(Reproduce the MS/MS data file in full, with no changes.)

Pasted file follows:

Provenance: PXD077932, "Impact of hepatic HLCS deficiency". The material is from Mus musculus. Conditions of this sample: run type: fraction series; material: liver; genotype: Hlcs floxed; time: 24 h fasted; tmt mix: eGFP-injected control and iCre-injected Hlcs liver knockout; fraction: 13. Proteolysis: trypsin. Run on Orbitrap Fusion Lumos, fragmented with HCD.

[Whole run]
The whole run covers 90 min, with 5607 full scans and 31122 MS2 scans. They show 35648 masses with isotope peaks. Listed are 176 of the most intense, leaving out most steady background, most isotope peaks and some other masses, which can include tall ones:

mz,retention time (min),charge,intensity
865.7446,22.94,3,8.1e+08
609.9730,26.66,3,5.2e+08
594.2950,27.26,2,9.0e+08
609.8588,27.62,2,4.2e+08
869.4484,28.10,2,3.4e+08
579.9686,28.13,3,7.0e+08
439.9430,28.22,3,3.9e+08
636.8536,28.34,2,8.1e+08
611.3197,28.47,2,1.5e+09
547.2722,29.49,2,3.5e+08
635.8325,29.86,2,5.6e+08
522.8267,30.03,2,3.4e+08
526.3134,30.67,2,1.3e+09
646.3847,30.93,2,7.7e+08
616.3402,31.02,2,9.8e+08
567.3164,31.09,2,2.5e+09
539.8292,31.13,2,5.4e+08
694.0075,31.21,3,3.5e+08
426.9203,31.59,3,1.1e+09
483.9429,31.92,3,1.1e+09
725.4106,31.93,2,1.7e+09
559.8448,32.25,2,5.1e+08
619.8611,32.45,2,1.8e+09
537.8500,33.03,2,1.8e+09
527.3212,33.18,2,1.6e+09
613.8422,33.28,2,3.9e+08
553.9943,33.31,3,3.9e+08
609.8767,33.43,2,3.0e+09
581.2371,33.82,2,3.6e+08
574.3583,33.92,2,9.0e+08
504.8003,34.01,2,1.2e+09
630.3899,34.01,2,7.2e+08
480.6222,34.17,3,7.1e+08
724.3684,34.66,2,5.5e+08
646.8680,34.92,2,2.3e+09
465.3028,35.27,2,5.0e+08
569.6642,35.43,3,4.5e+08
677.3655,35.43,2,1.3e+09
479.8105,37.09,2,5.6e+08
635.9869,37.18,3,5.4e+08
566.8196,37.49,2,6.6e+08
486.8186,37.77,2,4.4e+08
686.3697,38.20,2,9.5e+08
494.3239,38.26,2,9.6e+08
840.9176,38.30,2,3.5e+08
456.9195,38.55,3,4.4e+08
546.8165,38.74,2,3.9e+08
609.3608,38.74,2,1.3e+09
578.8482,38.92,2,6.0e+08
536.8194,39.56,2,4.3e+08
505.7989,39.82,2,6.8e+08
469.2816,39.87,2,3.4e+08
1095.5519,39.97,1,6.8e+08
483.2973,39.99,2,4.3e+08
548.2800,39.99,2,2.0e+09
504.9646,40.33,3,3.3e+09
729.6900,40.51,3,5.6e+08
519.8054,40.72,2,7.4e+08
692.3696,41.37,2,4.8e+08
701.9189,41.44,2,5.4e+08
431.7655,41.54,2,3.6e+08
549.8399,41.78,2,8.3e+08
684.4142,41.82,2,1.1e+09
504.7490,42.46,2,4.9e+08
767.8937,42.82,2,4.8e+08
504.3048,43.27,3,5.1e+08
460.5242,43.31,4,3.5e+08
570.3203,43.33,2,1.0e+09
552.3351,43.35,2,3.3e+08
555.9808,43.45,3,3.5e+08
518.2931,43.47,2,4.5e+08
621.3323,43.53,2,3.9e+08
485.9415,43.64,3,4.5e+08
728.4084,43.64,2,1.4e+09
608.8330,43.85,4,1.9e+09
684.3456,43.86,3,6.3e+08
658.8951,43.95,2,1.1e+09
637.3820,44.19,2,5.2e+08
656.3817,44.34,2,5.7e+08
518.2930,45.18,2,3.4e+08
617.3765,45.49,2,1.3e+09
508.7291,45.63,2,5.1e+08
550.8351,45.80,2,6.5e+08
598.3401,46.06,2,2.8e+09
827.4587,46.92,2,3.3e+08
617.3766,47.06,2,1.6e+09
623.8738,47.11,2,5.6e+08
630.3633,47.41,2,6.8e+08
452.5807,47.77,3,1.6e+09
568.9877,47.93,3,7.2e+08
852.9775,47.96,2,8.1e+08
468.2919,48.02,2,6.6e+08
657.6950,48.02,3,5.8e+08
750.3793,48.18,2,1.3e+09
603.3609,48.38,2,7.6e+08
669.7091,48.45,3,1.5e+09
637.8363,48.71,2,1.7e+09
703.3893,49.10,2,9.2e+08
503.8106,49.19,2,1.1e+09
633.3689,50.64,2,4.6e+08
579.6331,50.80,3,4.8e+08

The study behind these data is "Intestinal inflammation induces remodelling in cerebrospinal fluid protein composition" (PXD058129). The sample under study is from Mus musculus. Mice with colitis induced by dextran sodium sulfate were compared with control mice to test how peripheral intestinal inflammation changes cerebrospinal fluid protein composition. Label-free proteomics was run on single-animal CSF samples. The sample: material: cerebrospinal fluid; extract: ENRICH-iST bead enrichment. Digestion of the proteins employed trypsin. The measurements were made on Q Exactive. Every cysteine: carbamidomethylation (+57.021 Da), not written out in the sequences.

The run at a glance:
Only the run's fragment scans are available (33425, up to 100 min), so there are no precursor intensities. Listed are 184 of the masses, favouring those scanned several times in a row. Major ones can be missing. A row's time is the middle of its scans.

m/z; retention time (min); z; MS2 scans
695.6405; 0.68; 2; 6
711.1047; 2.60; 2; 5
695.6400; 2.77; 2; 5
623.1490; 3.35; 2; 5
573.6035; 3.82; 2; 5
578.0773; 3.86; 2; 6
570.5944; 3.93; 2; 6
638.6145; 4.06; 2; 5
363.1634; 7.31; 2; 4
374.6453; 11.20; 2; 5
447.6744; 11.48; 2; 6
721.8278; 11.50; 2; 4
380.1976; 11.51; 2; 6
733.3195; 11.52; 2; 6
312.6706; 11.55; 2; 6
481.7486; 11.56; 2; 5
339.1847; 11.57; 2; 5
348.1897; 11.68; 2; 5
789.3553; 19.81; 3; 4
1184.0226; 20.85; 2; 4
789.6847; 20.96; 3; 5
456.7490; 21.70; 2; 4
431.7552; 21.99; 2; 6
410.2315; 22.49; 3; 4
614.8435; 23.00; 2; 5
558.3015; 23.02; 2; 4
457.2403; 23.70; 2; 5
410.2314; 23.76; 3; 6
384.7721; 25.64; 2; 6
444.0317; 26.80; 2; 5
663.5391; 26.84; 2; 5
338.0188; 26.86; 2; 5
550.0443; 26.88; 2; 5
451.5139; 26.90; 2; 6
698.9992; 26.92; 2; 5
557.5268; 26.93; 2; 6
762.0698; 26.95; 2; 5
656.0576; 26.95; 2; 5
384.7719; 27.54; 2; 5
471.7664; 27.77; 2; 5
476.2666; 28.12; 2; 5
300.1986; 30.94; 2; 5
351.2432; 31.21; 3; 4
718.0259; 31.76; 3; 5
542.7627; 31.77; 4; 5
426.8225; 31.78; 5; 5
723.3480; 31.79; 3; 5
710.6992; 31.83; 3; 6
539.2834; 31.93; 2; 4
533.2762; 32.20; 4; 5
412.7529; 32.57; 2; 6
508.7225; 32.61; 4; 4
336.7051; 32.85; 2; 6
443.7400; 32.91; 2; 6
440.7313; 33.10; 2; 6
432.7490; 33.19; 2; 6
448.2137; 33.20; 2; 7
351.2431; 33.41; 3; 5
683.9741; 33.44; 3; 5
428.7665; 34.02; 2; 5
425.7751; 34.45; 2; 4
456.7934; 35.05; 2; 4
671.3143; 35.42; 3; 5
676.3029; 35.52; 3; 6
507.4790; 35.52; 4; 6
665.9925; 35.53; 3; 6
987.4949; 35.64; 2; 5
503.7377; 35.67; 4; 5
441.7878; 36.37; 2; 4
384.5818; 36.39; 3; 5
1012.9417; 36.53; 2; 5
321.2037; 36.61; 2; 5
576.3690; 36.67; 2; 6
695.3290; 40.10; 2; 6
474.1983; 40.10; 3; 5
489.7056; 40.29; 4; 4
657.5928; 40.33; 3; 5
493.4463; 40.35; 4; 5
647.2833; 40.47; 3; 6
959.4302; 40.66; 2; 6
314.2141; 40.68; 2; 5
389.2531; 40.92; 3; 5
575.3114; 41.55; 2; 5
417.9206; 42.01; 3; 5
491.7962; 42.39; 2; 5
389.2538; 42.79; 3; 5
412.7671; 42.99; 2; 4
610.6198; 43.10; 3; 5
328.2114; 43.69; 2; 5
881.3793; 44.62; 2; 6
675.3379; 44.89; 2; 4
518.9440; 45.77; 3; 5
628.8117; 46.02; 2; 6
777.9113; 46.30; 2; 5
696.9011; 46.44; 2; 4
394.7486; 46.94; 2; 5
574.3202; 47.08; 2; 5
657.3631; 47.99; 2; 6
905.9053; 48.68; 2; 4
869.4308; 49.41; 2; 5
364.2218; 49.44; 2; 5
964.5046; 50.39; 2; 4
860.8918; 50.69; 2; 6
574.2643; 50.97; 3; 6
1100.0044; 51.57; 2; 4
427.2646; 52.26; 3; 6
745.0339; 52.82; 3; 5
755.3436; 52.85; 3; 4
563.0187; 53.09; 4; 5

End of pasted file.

Provenance: PXD077932, "Impact of hepatic HLCS deficiency". The material is from Mus musculus. Conditions of this sample: run type: fraction series; material: liver; genotype: Hlcs floxed; time: 24 h fasted; tmt mix: eGFP-injected control and iCre-injected Hlcs liver knockout; fraction: 13. Proteolysis: trypsin. Run on Orbitrap Fusion Lumos, fragmented with HCD.

[Whole run]
The whole run covers 90 min, with 5607 full scans and 31122 MS2 scans. They show 35648 masses with isotope peaks. Listed are 176 of the most intense, leaving out most steady background, most isotope peaks and some other masses, which can include tall ones:

mz,retention time (min),charge,intensity
865.7446,22.94,3,8.1e+08
609.9730,26.66,3,5.2e+08
594.2950,27.26,2,9.0e+08
609.8588,27.62,2,4.2e+08
869.4484,28.10,2,3.4e+08
579.9686,28.13,3,7.0e+08
439.9430,28.22,3,3.9e+08
636.8536,28.34,2,8.1e+08
611.3197,28.47,2,1.5e+09
547.2722,29.49,2,3.5e+08
635.8325,29.86,2,5.6e+08
522.8267,30.03,2,3.4e+08
526.3134,30.67,2,1.3e+09
646.3847,30.93,2,7.7e+08
616.3402,31.02,2,9.8e+08
567.3164,31.09,2,2.5e+09
539.8292,31.13,2,5.4e+08
694.0075,31.21,3,3.5e+08
426.9203,31.59,3,1.1e+09
483.9429,31.92,3,1.1e+09
725.4106,31.93,2,1.7e+09
559.8448,32.25,2,5.1e+08
619.8611,32.45,2,1.8e+09
537.8500,33.03,2,1.8e+09
527.3212,33.18,2,1.6e+09
613.8422,33.28,2,3.9e+08
553.9943,33.31,3,3.9e+08
609.8767,33.43,2,3.0e+09
581.2371,33.82,2,3.6e+08
574.3583,33.92,2,9.0e+08
504.8003,34.01,2,1.2e+09
630.3899,34.01,2,7.2e+08
480.6222,34.17,3,7.1e+08
724.3684,34.66,2,5.5e+08
646.8680,34.92,2,2.3e+09
465.3028,35.27,2,5.0e+08
569.6642,35.43,3,4.5e+08
677.3655,35.43,2,1.3e+09
479.8105,37.09,2,5.6e+08
635.9869,37.18,3,5.4e+08
566.8196,37.49,2,6.6e+08
486.8186,37.77,2,4.4e+08
686.3697,38.20,2,9.5e+08
494.3239,38.26,2,9.6e+08
840.9176,38.30,2,3.5e+08
456.9195,38.55,3,4.4e+08
546.8165,38.74,2,3.9e+08
609.3608,38.74,2,1.3e+09
578.8482,38.92,2,6.0e+08
536.8194,39.56,2,4.3e+08
505.7989,39.82,2,6.8e+08
469.2816,39.87,2,3.4e+08
1095.5519,39.97,1,6.8e+08
483.2973,39.99,2,4.3e+08
548.2800,39.99,2,2.0e+09
504.9646,40.33,3,3.3e+09
729.6900,40.51,3,5.6e+08
519.8054,40.72,2,7.4e+08
692.3696,41.37,2,4.8e+08
701.9189,41.44,2,5.4e+08
431.7655,41.54,2,3.6e+08
549.8399,41.78,2,8.3e+08
684.4142,41.82,2,1.1e+09
504.7490,42.46,2,4.9e+08
767.8937,42.82,2,4.8e+08
504.3048,43.27,3,5.1e+08
460.5242,43.31,4,3.5e+08
570.3203,43.33,2,1.0e+09
552.3351,43.35,2,3.3e+08
555.9808,43.45,3,3.5e+08
518.2931,43.47,2,4.5e+08
621.3323,43.53,2,3.9e+08
485.9415,43.64,3,4.5e+08
728.4084,43.64,2,1.4e+09
608.8330,43.85,4,1.9e+09
684.3456,43.86,3,6.3e+08
658.8951,43.95,2,1.1e+09
637.3820,44.19,2,5.2e+08
656.3817,44.34,2,5.7e+08
518.2930,45.18,2,3.4e+08
617.3765,45.49,2,1.3e+09
508.7291,45.63,2,5.1e+08
550.8351,45.80,2,6.5e+08
598.3401,46.06,2,2.8e+09
827.4587,46.92,2,3.3e+08
617.3766,47.06,2,1.6e+09
623.8738,47.11,2,5.6e+08
630.3633,47.41,2,6.8e+08
452.5807,47.77,3,1.6e+09
568.9877,47.93,3,7.2e+08
852.9775,47.96,2,8.1e+08
468.2919,48.02,2,6.6e+08
657.6950,48.02,3,5.8e+08
750.3793,48.18,2,1.3e+09
603.3609,48.38,2,7.6e+08
669.7091,48.45,3,1.5e+09
637.8363,48.71,2,1.7e+09
703.3893,49.10,2,9.2e+08
503.8106,49.19,2,1.1e+09
633.3689,50.64,2,4.6e+08
579.6331,50.80,3,4.8e+08

The study behind these data is "Intestinal inflammation induces remodelling in cerebrospinal fluid protein composition" (PXD058129). The sample under study is from Mus musculus. Mice with colitis induced by dextran sodium sulfate were compared with control mice to test how peripheral intestinal inflammation changes cerebrospinal fluid protein composition. Label-free proteomics was run on single-animal CSF samples. The sample: material: cerebrospinal fluid; extract: ENRICH-iST bead enrichment. Digestion of the proteins employed trypsin. The measurements were made on Q Exactive. Every cysteine: carbamidomethylation (+57.021 Da), not written out in the sequences.

The run at a glance:
Only the run's fragment scans are available (33425, up to 100 min), so there are no precursor intensities. Listed are 184 of the masses, favouring those scanned several times in a row. Major ones can be missing. A row's time is the middle of its scans.

m/z; retention time (min); z; MS2 scans
695.6405; 0.68; 2; 6
711.1047; 2.60; 2; 5
695.6400; 2.77; 2; 5
623.1490; 3.35; 2; 5
573.6035; 3.82; 2; 5
578.0773; 3.86; 2; 6
570.5944; 3.93; 2; 6
638.6145; 4.06; 2; 5
363.1634; 7.31; 2; 4
374.6453; 11.20; 2; 5
447.6744; 11.48; 2; 6
721.8278; 11.50; 2; 4
380.1976; 11.51; 2; 6
733.3195; 11.52; 2; 6
312.6706; 11.55; 2; 6
481.7486; 11.56; 2; 5
339.1847; 11.57; 2; 5
348.1897; 11.68; 2; 5
789.3553; 19.81; 3; 4
1184.0226; 20.85; 2; 4
789.6847; 20.96; 3; 5
456.7490; 21.70; 2; 4
431.7552; 21.99; 2; 6
410.2315; 22.49; 3; 4
614.8435; 23.00; 2; 5
558.3015; 23.02; 2; 4
457.2403; 23.70; 2; 5
410.2314; 23.76; 3; 6
384.7721; 25.64; 2; 6
444.0317; 26.80; 2; 5
663.5391; 26.84; 2; 5
338.0188; 26.86; 2; 5
550.0443; 26.88; 2; 5
451.5139; 26.90; 2; 6
698.9992; 26.92; 2; 5
557.5268; 26.93; 2; 6
762.0698; 26.95; 2; 5
656.0576; 26.95; 2; 5
384.7719; 27.54; 2; 5
471.7664; 27.77; 2; 5
476.2666; 28.12; 2; 5
300.1986; 30.94; 2; 5
351.2432; 31.21; 3; 4
718.0259; 31.76; 3; 5
542.7627; 31.77; 4; 5
426.8225; 31.78; 5; 5
723.3480; 31.79; 3; 5
710.6992; 31.83; 3; 6
539.2834; 31.93; 2; 4
533.2762; 32.20; 4; 5
412.7529; 32.57; 2; 6
508.7225; 32.61; 4; 4
336.7051; 32.85; 2; 6
443.7400; 32.91; 2; 6
440.7313; 33.10; 2; 6
432.7490; 33.19; 2; 6
448.2137; 33.20; 2; 7
351.2431; 33.41; 3; 5
683.9741; 33.44; 3; 5
428.7665; 34.02; 2; 5
425.7751; 34.45; 2; 4
456.7934; 35.05; 2; 4
671.3143; 35.42; 3; 5
676.3029; 35.52; 3; 6
507.4790; 35.52; 4; 6
665.9925; 35.53; 3; 6
987.4949; 35.64; 2; 5
503.7377; 35.67; 4; 5
441.7878; 36.37; 2; 4
384.5818; 36.39; 3; 5
1012.9417; 36.53; 2; 5
321.2037; 36.61; 2; 5
576.3690; 36.67; 2; 6
695.3290; 40.10; 2; 6
474.1983; 40.10; 3; 5
489.7056; 40.29; 4; 4
657.5928; 40.33; 3; 5
493.4463; 40.35; 4; 5
647.2833; 40.47; 3; 6
959.4302; 40.66; 2; 6
314.2141; 40.68; 2; 5
389.2531; 40.92; 3; 5
575.3114; 41.55; 2; 5
417.9206; 42.01; 3; 5
491.7962; 42.39; 2; 5
389.2538; 42.79; 3; 5
412.7671; 42.99; 2; 4
610.6198; 43.10; 3; 5
328.2114; 43.69; 2; 5
881.3793; 44.62; 2; 6
675.3379; 44.89; 2; 4
518.9440; 45.77; 3; 5
628.8117; 46.02; 2; 6
777.9113; 46.30; 2; 5
696.9011; 46.44; 2; 4
394.7486; 46.94; 2; 5
574.3202; 47.08; 2; 5
657.3631; 47.99; 2; 6
905.9053; 48.68; 2; 4
869.4308; 49.41; 2; 5
364.2218; 49.44; 2; 5
964.5046; 50.39; 2; 4
860.8918; 50.69; 2; 6
574.2643; 50.97; 3; 6
1100.0044; 51.57; 2; 4
427.2646; 52.26; 3; 6
745.0339; 52.82; 3; 5
755.3436; 52.85; 3; 4
563.0187; 53.09; 4; 5